The Beautiful Strangers
This is a follow up to my other post The Beautiful Interruptions.
This story is made up – made up from a collage of crazy ideas. That’s why I put “Tall Tales” so that people don’t go around thinking this is fact. Like I said before, I like to call these “factions”, part fact, part fiction. What part is true and what’s creative license is for me to know. For those of you who are like me, sometimes a story is the best way to get a thought through.
The Beautiful Strangers
“Do you get your style tips from Tom Sawyer and Huckleberry Finn?” she asked me.
“The slippers and jeans folded up. You look like you stepped out off a Mark Twain novel.”
“Oh. I guess I’m on my own adventure.”
“Aren’t we all? Well you’re Mark Twain from the waist down, average from the waist up.”
I should have let that comment pass. But I didn’t.
“Haha! You’re funny. While we’re in the process of asking strangers personal style questions, I must ask, are you going for the ‘Deli’ look? Because you’re doing a good job of looking like a sausage. Not a very big sausage – but a sausage.”
She looked at me with burning eyes.
I tried to repair the damage.
“A very thin sausage actually. A well-shaped sausage.”
It wasn’t working. So I tried again.
“You know? The ones that are shaped like Coke bottles.”
That interrupted her anger.
“There are sausages shaped like Coke bottles?”
Then she smiled and offered her hand.
“Tom Sawyer, my name is Maria.”
“Hi Bratwurst, my name is David.”
As is usually the case with first impressions I would be proven wrong. Bratwurst would not turn out to be the “worst of brats”. It’s funny how I keep making this mistake. I meet a person, and from the first few meetings, I hold on to an opinion that is corrected with every new encounter. Then it turns out that the guy who had it all together was really crumbling inside, and the pretty lady who actually had brains was also pretty lonely, and the obnoxious jerk turns out to be a most loyal friend. I’m sure there are people out there who think I’m the kindest of saints and those who can’t find a worse devil depending on how and when they met me. We can never really lock people into a single impression. They, like you, and me, are changing, hopefully for the better, but sometimes for the worse, and even that can change again, and we all continue to change and change and change throughout life. I guess that’s why the Good Book, the Best Book, talks of not judging one another, and to leave the figuring out of what someone deserves to God. Instead we’re called to do the harder thing. We’re called to love. And as my dad says, it’s simple, but never easy, as loving means giving and forgiving, and ultimately, it means dying.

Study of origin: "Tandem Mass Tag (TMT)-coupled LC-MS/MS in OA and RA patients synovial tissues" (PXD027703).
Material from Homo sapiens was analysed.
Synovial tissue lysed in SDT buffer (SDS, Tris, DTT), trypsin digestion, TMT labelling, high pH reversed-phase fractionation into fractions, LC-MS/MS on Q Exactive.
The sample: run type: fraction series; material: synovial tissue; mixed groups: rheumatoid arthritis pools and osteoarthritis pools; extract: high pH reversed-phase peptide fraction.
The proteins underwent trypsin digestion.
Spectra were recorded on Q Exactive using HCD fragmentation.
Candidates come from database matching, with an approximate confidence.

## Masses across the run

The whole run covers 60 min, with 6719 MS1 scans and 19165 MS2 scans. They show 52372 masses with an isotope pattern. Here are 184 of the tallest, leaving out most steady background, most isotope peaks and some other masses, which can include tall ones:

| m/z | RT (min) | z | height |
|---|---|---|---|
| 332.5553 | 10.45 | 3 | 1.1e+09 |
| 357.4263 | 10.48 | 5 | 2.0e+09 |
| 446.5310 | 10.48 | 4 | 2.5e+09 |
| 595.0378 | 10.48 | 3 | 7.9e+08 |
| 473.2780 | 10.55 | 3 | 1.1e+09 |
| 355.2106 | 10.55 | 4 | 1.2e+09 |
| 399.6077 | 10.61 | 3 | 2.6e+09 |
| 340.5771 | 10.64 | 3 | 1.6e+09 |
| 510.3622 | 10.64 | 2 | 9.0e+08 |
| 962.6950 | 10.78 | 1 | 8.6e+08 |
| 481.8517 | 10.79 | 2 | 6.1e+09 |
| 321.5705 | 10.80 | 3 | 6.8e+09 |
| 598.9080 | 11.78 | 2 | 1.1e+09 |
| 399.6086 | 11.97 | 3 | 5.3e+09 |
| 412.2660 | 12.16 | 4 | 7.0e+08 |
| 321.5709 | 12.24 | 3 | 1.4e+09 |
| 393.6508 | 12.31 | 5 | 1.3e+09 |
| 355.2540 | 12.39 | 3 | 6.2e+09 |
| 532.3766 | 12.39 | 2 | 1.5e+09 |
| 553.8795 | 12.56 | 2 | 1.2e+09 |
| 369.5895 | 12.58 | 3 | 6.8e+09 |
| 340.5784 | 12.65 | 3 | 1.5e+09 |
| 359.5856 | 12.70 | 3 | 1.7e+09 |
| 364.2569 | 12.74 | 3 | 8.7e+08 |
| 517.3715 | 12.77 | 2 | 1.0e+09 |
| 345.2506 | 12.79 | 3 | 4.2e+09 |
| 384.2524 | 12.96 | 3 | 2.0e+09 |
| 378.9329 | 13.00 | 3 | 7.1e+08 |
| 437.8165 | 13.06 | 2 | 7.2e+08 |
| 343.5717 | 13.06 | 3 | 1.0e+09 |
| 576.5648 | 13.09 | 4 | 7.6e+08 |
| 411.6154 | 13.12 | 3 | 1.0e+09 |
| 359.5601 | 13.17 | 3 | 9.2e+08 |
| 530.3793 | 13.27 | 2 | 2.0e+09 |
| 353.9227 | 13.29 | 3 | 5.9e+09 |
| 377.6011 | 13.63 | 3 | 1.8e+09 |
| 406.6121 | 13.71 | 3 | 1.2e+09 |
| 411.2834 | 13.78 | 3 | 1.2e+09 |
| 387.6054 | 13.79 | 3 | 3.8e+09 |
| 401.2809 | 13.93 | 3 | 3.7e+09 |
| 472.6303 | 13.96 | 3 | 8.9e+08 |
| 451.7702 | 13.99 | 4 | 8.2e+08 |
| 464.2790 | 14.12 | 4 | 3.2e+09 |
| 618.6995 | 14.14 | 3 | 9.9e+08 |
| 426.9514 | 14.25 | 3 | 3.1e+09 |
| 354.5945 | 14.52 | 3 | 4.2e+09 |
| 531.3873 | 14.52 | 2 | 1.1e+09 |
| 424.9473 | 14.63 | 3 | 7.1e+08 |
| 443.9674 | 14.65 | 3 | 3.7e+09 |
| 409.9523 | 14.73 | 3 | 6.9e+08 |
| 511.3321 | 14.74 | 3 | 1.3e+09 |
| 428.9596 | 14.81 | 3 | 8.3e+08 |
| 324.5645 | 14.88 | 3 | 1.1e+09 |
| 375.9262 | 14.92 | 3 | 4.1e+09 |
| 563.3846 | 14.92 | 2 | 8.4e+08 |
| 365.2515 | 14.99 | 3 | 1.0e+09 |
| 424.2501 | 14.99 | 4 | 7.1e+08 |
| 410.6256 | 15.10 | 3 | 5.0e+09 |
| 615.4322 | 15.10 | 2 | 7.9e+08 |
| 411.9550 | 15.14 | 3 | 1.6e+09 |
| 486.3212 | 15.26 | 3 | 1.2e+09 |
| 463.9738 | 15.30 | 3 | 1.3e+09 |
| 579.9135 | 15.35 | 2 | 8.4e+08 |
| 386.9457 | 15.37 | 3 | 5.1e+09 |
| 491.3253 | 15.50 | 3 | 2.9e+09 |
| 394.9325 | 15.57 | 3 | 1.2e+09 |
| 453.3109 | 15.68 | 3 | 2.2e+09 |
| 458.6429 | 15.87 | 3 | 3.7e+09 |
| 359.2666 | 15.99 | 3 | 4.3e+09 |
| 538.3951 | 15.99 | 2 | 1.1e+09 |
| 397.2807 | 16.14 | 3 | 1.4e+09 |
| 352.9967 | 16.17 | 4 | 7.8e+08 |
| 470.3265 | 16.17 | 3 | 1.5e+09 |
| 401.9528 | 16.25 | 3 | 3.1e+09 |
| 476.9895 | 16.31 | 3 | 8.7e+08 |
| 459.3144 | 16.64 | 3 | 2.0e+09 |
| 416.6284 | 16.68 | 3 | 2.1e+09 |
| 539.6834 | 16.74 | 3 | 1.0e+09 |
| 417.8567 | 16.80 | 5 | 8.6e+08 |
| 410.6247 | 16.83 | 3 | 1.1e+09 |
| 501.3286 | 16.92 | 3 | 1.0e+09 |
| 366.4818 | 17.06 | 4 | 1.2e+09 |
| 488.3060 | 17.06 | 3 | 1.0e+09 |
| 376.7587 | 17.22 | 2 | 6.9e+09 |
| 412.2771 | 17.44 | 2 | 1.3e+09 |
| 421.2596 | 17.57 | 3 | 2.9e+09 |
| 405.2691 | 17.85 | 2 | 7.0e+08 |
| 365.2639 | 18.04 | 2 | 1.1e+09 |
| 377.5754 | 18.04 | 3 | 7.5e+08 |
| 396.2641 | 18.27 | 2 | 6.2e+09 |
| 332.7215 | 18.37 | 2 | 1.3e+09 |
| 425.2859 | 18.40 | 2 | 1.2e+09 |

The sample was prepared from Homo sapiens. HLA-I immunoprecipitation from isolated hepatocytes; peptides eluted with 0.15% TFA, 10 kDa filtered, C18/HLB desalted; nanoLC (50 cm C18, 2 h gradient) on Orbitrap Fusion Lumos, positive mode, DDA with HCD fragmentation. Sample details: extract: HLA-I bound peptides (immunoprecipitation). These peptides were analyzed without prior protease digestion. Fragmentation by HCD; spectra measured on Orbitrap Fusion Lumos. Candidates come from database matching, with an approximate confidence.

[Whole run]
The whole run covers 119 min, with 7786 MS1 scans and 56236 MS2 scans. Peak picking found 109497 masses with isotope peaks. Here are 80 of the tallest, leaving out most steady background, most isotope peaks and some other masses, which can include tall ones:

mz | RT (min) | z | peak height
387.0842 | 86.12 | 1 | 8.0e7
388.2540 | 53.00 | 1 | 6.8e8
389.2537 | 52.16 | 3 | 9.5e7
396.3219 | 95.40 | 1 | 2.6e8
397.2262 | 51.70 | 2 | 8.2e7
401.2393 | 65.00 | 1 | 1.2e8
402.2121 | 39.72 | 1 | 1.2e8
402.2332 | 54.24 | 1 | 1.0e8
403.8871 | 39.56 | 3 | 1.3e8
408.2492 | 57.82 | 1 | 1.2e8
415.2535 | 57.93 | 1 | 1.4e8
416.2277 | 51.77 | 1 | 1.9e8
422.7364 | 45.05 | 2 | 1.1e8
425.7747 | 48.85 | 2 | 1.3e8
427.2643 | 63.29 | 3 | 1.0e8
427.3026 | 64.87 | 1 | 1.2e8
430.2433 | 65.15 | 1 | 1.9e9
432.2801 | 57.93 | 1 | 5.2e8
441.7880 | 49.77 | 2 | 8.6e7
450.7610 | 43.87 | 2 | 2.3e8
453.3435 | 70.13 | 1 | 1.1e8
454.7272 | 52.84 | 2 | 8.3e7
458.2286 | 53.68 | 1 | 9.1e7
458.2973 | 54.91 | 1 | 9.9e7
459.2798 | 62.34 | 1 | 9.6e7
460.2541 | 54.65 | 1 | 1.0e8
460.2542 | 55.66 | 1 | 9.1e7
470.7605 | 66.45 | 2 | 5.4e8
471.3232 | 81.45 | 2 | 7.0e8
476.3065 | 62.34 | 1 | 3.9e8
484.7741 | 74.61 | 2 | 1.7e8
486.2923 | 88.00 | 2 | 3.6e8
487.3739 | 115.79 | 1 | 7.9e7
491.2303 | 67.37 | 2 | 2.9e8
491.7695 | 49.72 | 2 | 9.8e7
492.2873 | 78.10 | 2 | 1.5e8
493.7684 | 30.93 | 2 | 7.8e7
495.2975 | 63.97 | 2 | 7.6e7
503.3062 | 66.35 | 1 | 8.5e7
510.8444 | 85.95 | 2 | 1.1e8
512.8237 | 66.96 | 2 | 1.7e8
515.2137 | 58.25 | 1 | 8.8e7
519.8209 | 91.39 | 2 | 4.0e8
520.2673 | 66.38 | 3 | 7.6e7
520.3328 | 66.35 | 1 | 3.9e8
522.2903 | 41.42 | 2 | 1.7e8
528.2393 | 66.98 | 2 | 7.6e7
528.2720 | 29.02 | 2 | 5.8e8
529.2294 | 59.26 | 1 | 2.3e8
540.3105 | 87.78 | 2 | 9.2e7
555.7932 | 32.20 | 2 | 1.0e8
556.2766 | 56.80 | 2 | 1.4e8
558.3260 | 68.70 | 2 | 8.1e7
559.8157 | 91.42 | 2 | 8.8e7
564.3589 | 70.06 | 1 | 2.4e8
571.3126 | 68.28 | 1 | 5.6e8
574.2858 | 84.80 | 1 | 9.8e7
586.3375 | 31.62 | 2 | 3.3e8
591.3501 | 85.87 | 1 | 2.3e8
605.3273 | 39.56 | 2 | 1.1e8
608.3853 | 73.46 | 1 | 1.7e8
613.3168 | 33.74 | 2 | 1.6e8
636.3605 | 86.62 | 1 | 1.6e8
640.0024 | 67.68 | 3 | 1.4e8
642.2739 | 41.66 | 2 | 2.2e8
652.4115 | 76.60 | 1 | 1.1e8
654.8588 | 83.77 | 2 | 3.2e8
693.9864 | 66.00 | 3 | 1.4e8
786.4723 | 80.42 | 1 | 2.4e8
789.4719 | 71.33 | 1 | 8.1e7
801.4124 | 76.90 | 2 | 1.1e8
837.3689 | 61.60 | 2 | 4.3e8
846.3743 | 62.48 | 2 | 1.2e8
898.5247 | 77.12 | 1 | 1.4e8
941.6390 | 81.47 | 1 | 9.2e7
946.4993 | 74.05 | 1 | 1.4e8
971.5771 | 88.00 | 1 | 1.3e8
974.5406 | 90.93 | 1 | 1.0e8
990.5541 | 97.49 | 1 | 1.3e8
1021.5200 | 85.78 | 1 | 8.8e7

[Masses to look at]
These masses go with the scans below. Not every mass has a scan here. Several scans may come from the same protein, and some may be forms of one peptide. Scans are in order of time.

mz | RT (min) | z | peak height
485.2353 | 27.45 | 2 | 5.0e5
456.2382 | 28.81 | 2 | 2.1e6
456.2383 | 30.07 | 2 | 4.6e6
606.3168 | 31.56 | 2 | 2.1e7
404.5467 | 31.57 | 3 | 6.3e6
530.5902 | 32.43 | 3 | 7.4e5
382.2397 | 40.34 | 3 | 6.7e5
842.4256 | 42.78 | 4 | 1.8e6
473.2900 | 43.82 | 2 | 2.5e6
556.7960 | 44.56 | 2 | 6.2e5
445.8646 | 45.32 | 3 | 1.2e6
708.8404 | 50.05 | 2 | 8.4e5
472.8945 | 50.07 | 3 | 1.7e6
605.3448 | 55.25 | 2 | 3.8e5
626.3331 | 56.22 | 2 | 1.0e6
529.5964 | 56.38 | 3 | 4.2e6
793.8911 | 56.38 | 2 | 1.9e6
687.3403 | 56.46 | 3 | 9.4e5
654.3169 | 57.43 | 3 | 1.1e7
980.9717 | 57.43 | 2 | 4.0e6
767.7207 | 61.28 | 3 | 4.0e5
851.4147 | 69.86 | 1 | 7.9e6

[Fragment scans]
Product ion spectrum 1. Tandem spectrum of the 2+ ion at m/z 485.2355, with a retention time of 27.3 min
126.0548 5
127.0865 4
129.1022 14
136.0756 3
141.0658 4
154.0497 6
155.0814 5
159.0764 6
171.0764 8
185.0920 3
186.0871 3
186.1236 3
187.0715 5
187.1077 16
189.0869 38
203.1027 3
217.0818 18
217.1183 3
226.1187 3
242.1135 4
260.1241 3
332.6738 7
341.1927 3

Bratwurst and I decided we would be more comfortable sparring seated and over coffee, which I never drink, so she had a latte and I had warm milk.
During the conversation I asked her:
“So. Do you always use style questions to pick up enslippered men?”
“Haha! No. Never actually.”
“It’s nice to know I’m special.”
“You’re very strange, Tom Sawyer. You seem open but are completely locked up.”
“That’s not always a bad thing.” I told her.
“Not at all. But why are you so uptight?”
“That question is a little too deep for me right now. And I’ve only known you for what? An Hour? You’re not allowed to ask these questions.”
“You’ve been asking me crazy questions for most of THAT hour! Don’t you know that we discover ourselves partly through others. You can’t always be a stranger to everyone, because then you’ll always be a stranger to yourself. Someday you’ll have to open yourself, open yourself completely.”
“Right. Very good. In the meantime, can we go get some real food? I’m hungry.”
“You’re not listening.”
But I was. I always do. With every word, every gesture, and every expression etched into my mind, she joined the others in a mixture of fresh and dried frescoes.